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A veteran Army Ranger and his purpose-driven Georgia farm

katie murray agdaily


The extra-wide-brimmed straw hat often found on Jon Jackson’s head matches his extra large personality and the amounts of charisma and sheer grit that he brings with it. He’s high-energy, high-intensity, and certainly highly intelligent, with a big smile that turns up like the brim of that hat.

But if you look just above the smile, you’re likely to find slightly sad eyes conveying that something is haunting him.

Image courtesy of Jon Jackson

Jackson, an Army Ranger veteran, returned from 11 years of combat with remnants of physical wounds as a result of close calls with over 20 IEDs. The emotional and psychological wounds lingering under the skin, however, turned out to be the more injurious ones. Looking for a way to escape from the pain and society, Jackson launched a farming venture. In doing so, he unintentionally found healing for himself as well as a few others along the way.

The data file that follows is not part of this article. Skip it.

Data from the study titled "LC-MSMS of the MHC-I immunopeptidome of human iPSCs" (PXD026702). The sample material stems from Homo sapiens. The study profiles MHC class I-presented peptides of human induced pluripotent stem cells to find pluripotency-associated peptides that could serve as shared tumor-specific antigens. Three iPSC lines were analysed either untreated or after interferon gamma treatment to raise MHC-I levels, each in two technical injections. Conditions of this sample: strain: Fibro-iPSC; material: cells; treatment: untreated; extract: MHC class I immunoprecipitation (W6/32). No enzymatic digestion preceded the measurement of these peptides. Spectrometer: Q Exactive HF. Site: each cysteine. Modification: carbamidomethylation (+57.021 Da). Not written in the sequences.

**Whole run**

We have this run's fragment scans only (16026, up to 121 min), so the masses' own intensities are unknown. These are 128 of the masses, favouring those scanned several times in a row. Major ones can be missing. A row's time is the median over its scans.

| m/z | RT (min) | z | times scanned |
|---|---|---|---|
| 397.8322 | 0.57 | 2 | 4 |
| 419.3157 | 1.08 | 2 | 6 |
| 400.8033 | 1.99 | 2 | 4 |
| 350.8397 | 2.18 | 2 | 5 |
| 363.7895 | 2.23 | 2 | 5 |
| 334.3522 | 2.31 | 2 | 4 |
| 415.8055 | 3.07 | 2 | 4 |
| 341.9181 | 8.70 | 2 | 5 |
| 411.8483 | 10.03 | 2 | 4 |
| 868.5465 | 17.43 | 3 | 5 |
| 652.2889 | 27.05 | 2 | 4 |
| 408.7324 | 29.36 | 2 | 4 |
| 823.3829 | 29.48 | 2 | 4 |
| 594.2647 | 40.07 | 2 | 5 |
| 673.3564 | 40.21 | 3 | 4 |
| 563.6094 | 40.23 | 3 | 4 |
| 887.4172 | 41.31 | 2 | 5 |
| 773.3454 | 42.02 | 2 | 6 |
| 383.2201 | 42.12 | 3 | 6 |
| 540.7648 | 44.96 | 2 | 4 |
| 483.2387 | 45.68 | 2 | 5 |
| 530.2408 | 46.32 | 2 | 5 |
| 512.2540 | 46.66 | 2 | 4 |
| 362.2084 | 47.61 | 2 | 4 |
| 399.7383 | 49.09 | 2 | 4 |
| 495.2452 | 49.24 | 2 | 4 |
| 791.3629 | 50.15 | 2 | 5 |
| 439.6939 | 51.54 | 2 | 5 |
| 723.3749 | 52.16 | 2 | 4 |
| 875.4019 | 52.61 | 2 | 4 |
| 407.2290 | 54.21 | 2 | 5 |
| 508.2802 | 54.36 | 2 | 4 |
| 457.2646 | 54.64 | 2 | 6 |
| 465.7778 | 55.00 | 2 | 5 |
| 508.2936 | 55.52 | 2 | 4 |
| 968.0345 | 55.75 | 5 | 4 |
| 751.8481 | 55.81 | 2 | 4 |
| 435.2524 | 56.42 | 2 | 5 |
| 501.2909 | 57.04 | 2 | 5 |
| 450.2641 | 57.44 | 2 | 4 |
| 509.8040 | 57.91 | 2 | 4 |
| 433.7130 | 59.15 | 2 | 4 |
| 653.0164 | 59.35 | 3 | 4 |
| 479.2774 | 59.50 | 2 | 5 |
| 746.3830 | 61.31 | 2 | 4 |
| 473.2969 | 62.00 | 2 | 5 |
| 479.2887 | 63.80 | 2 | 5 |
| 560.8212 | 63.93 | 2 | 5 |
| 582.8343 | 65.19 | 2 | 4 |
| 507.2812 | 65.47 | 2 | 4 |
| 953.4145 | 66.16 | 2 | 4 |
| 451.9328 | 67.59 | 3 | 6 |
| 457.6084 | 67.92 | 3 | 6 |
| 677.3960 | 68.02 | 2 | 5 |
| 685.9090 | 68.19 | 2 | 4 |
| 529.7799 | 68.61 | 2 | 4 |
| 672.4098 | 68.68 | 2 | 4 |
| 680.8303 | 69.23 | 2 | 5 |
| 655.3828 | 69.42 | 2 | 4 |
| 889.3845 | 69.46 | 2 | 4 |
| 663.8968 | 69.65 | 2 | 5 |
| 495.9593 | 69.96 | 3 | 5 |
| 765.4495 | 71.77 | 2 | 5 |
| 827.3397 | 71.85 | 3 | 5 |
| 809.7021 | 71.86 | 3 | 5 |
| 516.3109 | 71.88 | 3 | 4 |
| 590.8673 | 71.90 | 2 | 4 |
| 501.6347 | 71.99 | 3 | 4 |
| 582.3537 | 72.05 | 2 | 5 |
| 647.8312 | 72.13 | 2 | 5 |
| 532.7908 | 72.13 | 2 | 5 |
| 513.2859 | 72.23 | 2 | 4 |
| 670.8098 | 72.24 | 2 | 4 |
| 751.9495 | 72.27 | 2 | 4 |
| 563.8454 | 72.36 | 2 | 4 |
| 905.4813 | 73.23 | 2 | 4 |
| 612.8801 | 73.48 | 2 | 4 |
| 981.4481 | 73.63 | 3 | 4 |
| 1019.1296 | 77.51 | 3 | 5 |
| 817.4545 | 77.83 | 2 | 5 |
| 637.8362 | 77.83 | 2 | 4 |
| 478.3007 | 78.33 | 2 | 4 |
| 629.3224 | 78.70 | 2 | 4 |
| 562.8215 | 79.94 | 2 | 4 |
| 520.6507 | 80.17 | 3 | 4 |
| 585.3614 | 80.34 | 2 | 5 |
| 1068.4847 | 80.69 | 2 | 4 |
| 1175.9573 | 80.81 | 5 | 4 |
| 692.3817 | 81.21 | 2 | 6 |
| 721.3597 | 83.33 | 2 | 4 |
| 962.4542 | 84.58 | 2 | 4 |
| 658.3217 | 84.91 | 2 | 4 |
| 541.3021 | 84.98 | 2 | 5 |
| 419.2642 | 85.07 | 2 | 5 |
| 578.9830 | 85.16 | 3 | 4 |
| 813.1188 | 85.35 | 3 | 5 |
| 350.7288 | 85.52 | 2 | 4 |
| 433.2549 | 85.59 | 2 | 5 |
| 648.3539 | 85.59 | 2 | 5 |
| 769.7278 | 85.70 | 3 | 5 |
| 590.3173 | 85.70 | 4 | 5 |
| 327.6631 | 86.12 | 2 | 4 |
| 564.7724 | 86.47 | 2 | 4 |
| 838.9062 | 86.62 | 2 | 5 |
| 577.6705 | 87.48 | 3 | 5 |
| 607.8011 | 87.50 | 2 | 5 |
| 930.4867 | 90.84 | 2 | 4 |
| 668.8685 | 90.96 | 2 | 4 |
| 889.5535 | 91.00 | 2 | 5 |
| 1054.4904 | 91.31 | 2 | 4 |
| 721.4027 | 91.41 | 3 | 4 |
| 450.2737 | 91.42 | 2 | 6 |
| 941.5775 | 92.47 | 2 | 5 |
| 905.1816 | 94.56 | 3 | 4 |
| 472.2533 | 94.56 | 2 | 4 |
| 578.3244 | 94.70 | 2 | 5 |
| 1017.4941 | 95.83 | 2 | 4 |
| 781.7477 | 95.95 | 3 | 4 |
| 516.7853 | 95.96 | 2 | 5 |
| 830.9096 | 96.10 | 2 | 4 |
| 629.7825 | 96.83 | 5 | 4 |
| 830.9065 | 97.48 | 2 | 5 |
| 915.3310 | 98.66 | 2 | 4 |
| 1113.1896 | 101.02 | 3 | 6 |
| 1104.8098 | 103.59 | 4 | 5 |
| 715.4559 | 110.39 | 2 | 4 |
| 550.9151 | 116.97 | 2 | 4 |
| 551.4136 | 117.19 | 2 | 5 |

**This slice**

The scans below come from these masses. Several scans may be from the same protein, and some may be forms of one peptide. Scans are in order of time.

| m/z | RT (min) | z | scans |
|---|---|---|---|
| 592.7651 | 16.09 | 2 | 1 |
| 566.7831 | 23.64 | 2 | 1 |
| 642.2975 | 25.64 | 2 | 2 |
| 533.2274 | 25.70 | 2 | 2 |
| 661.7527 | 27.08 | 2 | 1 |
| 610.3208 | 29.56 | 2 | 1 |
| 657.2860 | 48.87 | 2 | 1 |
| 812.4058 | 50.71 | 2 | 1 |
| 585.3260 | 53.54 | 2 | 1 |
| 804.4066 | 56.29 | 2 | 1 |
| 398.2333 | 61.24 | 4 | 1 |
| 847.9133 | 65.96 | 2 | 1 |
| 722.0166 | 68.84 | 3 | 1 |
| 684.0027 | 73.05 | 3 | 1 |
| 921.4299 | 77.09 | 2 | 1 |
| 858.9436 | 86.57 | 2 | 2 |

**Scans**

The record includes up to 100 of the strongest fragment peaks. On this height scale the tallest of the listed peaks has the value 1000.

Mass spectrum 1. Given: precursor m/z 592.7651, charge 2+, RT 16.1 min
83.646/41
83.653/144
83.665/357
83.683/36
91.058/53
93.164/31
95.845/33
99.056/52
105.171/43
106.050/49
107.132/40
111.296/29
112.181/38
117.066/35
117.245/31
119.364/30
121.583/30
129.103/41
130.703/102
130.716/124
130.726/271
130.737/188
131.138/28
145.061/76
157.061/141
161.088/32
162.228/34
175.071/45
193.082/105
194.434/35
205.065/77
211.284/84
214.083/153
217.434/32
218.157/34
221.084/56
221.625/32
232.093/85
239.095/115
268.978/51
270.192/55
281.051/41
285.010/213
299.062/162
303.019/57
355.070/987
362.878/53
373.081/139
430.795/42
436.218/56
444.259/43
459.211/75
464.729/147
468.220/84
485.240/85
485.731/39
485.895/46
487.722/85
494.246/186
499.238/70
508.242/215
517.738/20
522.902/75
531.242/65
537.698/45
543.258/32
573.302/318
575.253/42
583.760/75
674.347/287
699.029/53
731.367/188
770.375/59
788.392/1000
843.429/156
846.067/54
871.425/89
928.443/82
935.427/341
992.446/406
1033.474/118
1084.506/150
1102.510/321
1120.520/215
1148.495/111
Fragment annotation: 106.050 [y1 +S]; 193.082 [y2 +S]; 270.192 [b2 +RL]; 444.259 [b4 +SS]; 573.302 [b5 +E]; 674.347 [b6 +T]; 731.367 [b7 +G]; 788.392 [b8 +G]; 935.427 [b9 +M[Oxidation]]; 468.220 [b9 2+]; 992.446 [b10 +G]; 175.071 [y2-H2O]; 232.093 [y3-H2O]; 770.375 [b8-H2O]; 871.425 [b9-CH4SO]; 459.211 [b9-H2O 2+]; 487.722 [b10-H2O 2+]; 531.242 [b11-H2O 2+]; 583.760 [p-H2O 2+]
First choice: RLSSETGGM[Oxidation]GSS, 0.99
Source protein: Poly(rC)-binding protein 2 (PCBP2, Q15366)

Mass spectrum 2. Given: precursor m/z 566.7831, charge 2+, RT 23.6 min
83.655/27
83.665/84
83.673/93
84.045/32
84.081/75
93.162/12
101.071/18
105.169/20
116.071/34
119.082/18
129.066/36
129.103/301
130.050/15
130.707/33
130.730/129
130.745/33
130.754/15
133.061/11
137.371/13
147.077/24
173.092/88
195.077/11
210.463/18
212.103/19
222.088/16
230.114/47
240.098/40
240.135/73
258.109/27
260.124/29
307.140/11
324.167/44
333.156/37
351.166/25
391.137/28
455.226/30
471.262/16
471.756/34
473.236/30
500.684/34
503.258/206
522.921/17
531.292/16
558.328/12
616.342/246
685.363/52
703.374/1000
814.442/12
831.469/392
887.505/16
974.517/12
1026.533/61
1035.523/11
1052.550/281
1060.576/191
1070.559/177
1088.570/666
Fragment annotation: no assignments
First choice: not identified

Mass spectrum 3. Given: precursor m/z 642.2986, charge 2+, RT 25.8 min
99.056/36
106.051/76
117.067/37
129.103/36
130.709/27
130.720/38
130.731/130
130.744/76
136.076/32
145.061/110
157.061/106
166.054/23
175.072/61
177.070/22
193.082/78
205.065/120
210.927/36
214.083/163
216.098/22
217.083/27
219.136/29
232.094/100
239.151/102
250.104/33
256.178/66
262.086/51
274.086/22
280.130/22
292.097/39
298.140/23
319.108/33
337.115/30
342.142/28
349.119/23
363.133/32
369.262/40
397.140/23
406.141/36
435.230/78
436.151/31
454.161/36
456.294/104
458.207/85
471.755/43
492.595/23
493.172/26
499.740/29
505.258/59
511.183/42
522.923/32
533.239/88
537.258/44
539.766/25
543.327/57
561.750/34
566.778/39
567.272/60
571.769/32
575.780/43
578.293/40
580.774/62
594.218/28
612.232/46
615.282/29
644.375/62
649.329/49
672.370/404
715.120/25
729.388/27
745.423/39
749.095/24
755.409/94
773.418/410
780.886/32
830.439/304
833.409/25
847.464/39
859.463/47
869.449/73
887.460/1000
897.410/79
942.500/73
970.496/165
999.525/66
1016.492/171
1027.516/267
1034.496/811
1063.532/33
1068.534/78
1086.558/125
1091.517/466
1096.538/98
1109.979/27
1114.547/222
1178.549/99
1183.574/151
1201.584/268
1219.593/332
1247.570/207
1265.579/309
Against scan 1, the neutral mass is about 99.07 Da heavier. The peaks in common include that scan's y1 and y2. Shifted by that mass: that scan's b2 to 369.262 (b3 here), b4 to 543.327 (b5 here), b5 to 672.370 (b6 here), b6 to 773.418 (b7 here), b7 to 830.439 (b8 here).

Comfort Farms in Milledgeville, Georgia, was established in 2016 in honor of Capt. Kyle A. Comfort, a friend and fellow Ranger who didn’t make it back from Afghanistan.

Jon Jackson (left) named Comfort Farms after Capt. Kyle Comfort, a fellow Army Ranger of Jackson’s who was killed in Afghanistan by an IED. (Images courtesy of Jon Jackson)

Although Jackson didn’t know anything about farming, after a decade of being challenged and intensely focused as a Ranger, he says, “I wanted to do something I wasn’t good at and would fail daily. I don’t run away from adversity.” At the time, he found himself on the verge of walking away from his family and considering suicide. “I needed something to keep me grounded and keep me busy.”

Jackson purchased three pigs and took out a loan for 20 acres to get the farm up and running. Suffering from a traumatic brain injury, he originally planned to blog about his work as well as record it in his diary just to remember what he’d done. But what he wasn’t expecting was for folks to want to read about it, about him, and about the whole driving force behind it all — a place where veterans could come to find healing just like Jackson had.